The New Madrid fault -- near where Missouri, Kentucky, Arkansas, and Tennessee meet -- witnessed an 8.0 or greater magnitude quake nearly 200 years ago. The shaking spread so far that church bells reportedly rang in Boston, more than 1,500 miles away! It had dramatic effects on the area's geography, lifting up land enough to make the Mississippi River appear to flow upstream. Fortunately, the sparsely populated area suffered only one death and minimal property damage.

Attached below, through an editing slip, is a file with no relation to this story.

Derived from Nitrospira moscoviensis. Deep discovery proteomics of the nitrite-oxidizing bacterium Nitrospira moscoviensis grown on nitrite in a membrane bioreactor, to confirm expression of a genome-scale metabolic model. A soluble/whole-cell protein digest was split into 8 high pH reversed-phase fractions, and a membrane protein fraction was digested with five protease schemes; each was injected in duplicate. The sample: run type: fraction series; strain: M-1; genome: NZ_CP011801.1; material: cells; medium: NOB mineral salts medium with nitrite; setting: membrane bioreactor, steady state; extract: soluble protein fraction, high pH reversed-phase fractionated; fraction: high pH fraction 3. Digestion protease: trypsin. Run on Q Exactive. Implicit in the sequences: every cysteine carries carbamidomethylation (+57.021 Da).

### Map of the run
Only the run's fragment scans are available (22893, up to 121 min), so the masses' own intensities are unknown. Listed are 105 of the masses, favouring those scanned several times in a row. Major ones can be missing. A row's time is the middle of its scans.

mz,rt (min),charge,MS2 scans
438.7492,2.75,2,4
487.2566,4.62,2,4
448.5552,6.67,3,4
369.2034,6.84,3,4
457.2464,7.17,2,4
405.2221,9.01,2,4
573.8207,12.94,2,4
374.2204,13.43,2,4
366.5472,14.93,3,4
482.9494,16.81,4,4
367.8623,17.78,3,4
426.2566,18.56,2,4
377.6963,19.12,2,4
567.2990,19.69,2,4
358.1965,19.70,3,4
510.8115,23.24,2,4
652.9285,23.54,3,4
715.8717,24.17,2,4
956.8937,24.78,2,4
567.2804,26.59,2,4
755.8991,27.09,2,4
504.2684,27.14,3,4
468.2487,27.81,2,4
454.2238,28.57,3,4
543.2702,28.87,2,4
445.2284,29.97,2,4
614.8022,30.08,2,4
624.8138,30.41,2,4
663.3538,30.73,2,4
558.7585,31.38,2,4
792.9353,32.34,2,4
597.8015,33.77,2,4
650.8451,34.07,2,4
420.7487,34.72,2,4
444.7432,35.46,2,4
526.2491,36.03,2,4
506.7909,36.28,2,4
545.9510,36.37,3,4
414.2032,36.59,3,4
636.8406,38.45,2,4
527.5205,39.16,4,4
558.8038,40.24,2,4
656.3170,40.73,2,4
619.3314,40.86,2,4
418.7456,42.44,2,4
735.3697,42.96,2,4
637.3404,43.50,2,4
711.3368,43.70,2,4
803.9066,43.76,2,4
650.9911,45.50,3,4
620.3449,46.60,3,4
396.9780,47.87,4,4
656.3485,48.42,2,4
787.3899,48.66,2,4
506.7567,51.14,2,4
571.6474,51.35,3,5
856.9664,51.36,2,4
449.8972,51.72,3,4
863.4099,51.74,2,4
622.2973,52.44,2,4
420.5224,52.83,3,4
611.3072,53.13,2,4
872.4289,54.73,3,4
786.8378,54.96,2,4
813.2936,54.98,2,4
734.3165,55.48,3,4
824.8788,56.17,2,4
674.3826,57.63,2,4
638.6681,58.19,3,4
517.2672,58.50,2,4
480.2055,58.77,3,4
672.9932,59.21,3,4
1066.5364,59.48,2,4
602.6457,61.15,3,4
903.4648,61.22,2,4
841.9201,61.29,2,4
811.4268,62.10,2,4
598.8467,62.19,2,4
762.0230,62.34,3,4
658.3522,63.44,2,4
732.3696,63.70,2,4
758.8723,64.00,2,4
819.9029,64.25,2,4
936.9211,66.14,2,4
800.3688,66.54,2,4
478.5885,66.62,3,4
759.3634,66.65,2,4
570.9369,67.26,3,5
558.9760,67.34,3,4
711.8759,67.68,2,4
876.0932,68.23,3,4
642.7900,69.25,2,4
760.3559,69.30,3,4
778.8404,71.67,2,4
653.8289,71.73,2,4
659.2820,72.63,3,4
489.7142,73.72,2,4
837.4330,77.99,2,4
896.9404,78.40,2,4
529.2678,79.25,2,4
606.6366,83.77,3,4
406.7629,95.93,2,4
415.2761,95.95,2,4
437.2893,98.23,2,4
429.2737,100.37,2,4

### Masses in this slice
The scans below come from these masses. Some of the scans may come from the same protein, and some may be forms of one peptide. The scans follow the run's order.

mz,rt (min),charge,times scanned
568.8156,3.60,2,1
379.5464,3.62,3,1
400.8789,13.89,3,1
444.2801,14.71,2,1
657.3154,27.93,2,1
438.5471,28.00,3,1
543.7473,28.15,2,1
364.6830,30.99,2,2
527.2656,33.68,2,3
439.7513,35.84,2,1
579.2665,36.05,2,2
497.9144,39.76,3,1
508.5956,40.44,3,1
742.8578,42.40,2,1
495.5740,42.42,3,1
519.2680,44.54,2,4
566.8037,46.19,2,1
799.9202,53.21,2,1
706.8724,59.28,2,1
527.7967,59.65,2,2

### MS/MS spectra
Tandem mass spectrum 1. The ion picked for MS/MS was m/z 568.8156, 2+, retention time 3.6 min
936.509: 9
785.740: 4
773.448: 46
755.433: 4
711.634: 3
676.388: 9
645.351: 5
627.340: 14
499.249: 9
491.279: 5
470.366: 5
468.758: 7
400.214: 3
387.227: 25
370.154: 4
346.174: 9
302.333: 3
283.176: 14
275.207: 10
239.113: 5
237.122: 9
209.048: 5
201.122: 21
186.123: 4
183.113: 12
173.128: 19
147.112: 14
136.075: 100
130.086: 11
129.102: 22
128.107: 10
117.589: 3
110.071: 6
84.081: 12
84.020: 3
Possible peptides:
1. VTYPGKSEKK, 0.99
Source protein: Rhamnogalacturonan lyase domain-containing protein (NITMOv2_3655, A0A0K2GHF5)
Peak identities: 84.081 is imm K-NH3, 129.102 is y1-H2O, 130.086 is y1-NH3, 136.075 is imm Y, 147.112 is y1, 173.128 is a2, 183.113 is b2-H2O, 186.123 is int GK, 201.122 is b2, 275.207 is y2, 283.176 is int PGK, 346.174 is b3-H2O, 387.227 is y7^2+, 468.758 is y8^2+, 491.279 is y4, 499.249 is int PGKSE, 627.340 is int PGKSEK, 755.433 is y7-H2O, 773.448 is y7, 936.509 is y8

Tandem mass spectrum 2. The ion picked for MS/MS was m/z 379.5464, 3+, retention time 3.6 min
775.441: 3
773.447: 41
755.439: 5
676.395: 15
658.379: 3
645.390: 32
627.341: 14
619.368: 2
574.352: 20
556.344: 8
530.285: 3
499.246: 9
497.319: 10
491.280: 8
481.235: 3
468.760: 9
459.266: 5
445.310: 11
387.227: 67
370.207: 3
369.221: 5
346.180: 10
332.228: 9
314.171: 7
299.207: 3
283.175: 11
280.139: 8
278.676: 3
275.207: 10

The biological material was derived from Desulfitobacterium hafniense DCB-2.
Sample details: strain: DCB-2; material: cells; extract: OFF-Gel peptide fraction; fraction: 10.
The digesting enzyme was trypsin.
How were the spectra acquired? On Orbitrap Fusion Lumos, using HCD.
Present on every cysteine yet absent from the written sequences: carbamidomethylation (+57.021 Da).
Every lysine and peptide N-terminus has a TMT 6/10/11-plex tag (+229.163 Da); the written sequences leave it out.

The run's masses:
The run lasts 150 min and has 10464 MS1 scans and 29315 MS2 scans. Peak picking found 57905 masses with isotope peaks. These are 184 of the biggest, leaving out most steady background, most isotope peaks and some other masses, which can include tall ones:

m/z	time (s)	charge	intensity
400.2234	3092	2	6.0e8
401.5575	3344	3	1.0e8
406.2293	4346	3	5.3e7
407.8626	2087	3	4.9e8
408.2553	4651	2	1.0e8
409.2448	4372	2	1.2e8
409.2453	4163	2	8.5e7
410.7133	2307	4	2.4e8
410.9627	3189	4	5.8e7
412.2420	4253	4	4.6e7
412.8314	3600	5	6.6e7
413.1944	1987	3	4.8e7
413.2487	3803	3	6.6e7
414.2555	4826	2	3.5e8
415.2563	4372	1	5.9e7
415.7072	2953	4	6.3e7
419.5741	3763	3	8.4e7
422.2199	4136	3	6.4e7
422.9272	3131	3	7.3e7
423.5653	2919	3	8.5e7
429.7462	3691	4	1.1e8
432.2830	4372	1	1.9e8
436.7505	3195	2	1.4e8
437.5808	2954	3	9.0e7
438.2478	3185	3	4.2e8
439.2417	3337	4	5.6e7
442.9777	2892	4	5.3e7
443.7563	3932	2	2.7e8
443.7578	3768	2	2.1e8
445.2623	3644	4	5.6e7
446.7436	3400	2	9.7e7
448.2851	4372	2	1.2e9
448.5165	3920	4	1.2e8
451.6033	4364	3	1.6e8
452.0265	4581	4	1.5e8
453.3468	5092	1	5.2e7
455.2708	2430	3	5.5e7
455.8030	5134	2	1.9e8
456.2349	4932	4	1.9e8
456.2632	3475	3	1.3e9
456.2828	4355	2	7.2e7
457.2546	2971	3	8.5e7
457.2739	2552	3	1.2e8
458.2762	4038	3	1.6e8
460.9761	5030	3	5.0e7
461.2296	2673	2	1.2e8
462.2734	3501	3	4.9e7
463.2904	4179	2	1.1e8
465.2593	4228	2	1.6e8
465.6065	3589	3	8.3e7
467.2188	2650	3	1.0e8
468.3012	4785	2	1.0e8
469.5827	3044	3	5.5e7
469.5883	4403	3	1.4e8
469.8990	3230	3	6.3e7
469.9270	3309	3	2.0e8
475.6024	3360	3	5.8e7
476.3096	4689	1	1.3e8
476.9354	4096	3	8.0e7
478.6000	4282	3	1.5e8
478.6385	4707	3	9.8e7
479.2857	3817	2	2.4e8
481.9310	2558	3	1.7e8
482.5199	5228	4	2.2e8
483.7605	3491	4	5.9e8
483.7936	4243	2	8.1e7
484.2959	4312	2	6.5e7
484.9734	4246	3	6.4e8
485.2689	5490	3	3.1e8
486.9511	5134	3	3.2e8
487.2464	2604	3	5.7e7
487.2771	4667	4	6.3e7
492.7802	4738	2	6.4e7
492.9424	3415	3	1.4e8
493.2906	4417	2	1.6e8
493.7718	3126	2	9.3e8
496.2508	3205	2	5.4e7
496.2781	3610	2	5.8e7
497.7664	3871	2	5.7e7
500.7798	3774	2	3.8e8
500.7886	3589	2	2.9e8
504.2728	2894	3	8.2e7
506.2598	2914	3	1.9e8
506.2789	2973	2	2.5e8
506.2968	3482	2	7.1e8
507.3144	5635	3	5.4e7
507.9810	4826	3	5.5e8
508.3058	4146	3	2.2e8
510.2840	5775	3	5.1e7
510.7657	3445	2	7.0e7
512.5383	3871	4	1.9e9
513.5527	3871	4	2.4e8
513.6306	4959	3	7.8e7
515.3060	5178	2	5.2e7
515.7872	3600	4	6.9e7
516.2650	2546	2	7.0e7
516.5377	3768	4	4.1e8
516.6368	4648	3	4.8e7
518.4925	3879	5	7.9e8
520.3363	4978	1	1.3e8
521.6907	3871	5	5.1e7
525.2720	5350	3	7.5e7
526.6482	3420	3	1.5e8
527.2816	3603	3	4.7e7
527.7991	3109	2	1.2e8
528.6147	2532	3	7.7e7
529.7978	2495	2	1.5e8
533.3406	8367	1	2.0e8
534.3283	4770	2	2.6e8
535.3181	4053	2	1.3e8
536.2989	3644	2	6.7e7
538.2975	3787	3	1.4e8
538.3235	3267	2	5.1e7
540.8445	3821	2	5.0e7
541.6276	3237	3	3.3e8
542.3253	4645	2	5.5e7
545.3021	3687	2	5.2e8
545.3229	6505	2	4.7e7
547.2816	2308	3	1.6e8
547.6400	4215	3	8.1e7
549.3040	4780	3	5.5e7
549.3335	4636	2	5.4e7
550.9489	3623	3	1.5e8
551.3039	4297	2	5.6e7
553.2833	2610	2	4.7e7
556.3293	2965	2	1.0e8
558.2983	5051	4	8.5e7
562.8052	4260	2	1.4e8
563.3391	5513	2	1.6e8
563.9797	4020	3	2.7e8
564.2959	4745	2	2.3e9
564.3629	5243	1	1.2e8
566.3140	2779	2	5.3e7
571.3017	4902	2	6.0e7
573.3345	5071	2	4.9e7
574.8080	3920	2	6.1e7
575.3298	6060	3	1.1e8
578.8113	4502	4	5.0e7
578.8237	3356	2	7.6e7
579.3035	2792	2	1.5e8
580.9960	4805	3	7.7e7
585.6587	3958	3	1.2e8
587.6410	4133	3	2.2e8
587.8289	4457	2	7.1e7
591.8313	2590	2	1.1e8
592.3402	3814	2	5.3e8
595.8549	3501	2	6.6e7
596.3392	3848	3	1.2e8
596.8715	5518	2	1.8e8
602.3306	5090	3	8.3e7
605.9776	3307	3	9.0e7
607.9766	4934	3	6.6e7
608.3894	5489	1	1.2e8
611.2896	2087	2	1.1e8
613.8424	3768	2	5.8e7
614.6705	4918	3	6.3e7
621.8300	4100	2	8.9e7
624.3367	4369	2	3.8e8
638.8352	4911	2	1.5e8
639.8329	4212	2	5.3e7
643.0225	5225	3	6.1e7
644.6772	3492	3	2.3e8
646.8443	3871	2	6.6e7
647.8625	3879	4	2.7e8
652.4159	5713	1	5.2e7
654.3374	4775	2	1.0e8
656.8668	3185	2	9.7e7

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The San Andreas is the most famous and closely watched fault line in the world. HowStuffWorks looks at how overdue we are for the next big quake.